Globe Trot
Dinka men perform a traditional dance at celebrations for South Sudan's second anniversary of independence in Juba.
Associated Press/Photo by Mackenzie Knowles-Coursin
Dinka men perform a traditional dance at celebrations for South Sudan's second anniversary of independence in Juba.

Globe Trot: Life in ‘the world’s largest village’

International

SOUTH SUDAN: Greetings from “the world’s largest village.” Juba, the capital of South Sudan, has 2 million residents, all with “no functioning electrical system, only a few miles of paved roads, and enough crime to make most people nervous,” writes a pastor (and Globe Trot subscriber) currently teaching there. And it’s dangerous: Five children were killed in Juba this week digging for scrap metal and hitting unexploded ordinance from Sudan’s multi-decade civil war.

SUDAN: Anti-government protests that began last month killed more than 200, and experts Alex de Waal and Eric Reeves have dueling essays about the compelling forces behind them.

KENYA: The Global African Future (GAFCON) conference gets underway on Monday in Nairobi. Delegates from the Anglican Communion, including representatives from orthodox breakaways, will get a brief session with the Archbishop of Canterbury before formal meetings open. Kendall Harmonand David Virtue are where to follow events.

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NIGERIA: Muslim Fulani herdsmen killed 10 Christians in three villages in this area in Plateau State last week in what authorities called a cattle-rustling attempt. But a visit to the home where eight members of one family were killed showed no cows present.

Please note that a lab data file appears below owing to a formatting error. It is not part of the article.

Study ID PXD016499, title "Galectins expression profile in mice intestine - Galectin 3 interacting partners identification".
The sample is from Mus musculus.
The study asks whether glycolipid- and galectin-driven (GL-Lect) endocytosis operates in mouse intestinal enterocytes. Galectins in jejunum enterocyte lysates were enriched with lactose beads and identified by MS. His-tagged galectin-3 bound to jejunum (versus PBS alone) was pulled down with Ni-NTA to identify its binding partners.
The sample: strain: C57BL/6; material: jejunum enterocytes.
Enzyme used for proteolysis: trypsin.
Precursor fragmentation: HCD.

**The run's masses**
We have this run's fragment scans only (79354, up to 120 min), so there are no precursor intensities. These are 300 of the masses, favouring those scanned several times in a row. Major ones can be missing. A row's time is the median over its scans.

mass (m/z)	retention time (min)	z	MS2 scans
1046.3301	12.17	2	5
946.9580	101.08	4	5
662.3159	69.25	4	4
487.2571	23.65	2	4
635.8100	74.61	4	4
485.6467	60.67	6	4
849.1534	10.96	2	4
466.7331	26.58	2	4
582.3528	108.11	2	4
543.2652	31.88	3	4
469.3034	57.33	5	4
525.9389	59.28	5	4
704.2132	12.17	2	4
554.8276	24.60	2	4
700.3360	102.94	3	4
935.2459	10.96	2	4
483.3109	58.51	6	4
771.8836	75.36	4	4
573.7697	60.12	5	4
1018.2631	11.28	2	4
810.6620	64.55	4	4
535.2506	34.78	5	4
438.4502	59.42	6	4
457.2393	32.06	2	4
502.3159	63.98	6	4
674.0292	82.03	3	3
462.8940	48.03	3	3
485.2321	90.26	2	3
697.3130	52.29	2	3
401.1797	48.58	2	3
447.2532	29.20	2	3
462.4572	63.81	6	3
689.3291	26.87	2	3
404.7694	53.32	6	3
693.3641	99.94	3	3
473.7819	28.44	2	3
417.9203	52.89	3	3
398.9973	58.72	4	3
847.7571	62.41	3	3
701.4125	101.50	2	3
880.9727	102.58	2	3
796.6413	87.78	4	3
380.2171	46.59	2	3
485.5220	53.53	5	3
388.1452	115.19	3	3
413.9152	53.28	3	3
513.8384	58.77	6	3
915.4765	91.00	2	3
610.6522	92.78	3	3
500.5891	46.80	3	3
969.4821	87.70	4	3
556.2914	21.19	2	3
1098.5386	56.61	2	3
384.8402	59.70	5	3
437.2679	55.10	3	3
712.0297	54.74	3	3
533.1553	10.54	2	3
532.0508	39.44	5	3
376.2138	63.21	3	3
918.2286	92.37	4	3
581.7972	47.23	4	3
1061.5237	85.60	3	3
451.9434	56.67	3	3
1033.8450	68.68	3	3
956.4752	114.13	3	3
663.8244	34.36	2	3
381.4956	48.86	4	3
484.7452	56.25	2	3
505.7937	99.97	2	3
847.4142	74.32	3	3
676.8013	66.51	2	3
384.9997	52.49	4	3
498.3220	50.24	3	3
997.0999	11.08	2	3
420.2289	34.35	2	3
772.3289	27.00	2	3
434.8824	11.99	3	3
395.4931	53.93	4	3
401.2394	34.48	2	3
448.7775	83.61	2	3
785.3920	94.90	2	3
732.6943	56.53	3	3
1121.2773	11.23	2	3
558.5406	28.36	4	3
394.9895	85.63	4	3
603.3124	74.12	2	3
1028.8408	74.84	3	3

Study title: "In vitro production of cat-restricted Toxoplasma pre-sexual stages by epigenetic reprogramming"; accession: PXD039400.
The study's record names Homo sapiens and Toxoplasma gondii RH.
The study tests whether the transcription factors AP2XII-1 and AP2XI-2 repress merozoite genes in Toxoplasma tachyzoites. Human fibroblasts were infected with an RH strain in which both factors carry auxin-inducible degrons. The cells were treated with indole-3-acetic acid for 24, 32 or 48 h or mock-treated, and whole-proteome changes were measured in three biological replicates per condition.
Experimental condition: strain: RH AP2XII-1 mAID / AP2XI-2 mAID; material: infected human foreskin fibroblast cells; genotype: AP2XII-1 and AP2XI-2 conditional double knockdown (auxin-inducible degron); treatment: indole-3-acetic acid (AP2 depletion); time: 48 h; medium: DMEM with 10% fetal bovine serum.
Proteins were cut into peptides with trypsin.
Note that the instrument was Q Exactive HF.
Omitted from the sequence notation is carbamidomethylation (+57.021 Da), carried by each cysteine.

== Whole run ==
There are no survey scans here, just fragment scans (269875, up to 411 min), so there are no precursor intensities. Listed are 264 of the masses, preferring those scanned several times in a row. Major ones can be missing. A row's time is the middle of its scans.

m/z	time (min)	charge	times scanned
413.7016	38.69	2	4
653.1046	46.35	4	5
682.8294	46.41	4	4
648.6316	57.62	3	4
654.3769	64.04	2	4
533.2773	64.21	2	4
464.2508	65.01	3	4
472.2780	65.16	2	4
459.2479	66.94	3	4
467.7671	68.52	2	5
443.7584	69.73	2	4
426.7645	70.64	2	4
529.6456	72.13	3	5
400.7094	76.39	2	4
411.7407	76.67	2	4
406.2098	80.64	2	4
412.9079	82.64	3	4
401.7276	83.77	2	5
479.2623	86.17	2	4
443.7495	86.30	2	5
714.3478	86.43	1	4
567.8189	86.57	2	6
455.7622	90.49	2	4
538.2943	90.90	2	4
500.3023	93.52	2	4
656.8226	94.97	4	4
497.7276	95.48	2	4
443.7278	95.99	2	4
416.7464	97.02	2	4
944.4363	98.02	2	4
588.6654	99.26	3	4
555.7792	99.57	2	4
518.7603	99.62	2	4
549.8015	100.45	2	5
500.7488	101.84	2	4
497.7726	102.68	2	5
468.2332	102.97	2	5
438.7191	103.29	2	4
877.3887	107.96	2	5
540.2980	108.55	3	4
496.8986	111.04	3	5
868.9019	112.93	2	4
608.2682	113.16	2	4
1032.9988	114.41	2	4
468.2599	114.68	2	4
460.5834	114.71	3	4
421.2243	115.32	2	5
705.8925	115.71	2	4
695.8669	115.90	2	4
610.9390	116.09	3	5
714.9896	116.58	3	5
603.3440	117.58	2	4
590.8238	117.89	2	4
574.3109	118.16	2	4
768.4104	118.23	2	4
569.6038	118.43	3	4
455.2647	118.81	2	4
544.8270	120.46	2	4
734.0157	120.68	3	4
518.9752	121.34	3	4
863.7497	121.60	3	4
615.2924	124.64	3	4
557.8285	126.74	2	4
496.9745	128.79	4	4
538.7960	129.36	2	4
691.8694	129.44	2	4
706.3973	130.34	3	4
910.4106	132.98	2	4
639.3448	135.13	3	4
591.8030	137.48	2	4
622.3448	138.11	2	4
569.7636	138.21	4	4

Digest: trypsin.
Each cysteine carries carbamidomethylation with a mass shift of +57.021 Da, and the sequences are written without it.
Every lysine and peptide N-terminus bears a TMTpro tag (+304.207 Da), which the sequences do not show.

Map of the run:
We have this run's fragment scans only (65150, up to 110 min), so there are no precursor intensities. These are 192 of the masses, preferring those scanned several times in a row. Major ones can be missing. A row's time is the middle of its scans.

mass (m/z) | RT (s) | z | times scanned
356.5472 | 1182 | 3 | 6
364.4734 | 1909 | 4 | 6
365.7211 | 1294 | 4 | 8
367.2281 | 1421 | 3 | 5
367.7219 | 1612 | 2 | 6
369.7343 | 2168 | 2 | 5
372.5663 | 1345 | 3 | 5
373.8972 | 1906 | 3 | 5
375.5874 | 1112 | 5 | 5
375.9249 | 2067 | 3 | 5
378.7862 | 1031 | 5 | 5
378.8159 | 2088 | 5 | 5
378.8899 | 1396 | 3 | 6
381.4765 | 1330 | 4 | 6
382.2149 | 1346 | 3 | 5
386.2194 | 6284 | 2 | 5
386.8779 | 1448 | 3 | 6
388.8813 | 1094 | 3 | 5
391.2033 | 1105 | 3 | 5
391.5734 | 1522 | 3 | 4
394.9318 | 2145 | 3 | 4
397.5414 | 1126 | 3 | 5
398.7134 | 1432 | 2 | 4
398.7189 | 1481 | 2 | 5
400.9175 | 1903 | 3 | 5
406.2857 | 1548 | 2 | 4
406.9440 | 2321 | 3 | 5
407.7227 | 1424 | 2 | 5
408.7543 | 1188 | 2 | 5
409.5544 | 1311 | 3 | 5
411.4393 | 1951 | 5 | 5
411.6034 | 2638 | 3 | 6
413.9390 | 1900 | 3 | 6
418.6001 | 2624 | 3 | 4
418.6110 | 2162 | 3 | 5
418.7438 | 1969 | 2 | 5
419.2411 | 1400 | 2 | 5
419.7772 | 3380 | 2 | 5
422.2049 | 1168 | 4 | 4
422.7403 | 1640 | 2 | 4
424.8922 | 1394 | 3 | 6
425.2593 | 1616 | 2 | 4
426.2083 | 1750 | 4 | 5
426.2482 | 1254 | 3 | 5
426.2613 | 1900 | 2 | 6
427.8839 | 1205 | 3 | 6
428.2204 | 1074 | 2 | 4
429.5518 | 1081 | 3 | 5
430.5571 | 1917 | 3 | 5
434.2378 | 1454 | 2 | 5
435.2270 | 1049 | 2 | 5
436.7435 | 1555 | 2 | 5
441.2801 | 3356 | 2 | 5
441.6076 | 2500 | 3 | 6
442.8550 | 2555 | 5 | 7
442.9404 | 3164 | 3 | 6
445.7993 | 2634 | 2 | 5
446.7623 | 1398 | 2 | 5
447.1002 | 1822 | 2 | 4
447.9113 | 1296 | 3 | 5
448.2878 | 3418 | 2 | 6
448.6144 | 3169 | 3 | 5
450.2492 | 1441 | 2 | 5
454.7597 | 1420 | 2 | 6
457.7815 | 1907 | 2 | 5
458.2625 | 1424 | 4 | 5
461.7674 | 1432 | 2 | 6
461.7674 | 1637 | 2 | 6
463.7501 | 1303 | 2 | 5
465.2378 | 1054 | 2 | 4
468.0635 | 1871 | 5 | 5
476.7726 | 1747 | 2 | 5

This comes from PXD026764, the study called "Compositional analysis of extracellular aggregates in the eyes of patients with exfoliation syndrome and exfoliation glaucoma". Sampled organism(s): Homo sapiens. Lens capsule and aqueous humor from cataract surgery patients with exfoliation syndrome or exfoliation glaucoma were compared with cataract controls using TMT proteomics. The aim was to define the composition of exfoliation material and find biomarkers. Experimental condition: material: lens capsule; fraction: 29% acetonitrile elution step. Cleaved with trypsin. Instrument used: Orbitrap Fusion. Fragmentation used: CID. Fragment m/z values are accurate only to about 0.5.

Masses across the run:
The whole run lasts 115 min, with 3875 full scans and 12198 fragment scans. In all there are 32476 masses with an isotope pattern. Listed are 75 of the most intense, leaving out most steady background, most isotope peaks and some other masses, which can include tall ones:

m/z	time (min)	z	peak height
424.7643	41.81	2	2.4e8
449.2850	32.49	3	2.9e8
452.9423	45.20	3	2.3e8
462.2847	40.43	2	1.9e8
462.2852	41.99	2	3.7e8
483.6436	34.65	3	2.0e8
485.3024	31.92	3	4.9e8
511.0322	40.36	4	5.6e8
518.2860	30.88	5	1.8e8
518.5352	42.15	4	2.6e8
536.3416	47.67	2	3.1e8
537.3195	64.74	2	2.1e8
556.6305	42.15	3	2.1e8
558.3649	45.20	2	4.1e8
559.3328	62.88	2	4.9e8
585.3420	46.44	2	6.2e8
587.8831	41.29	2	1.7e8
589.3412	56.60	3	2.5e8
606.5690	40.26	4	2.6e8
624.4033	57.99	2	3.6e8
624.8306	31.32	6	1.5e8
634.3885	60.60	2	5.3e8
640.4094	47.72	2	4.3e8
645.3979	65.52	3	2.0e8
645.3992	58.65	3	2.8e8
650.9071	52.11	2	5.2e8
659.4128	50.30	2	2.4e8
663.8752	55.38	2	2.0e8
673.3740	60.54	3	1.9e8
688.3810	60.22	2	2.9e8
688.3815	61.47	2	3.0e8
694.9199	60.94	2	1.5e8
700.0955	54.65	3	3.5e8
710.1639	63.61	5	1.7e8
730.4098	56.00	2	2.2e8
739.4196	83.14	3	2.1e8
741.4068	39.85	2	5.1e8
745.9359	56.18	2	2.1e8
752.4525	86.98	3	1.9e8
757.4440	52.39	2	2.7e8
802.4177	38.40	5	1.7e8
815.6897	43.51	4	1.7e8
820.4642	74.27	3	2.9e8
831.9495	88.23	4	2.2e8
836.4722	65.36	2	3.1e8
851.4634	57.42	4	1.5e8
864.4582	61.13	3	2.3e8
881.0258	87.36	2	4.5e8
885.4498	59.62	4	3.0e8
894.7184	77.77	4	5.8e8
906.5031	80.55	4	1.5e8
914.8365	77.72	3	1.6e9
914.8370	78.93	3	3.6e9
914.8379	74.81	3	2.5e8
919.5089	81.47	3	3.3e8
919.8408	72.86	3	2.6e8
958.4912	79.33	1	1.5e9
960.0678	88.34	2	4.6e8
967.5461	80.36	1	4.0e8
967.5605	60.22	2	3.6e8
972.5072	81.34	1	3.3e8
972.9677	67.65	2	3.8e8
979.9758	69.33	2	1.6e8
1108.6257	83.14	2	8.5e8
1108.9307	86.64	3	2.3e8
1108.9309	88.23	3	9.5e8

PHILIPPINES: The 7.2 magnitude quake that struck the central Philippines this week killed at least 160 and left major damage to centuries-old architecture in Cebu, the Philippines’ second largest city, including many churches. 

AFGHANISTAN:Former U.S. Ambassador Karl Eikenberry’s takedown of the counterinsurgency strategy in Afghanistan is worth the read for the opening photo. But his swipe reveals less about the limits of counterinsurgency as carried out by then Gen. David Petraeus and more about the inner battles within U.S. war operations that have crippled any chance of success.

GEORGIA:Skull 5, “the world’s first completely preserved adult hominid skull,” along with four others discovered at a site 60 miles from the Georgian capital of Tblisi, all suggest that other discoveries of early man may represent the same, not different, lineages. The researchers did give it a new name, Homo erectus ergaster georgicus. Man may have started out on two legs after all.

Mindy Belz
Mindy Belz

Mindy travels to the far corners of the globe as the editor of WORLD and lives with her family in the mountains of western North Carolina. Follow Mindy on Twitter @mcbelz.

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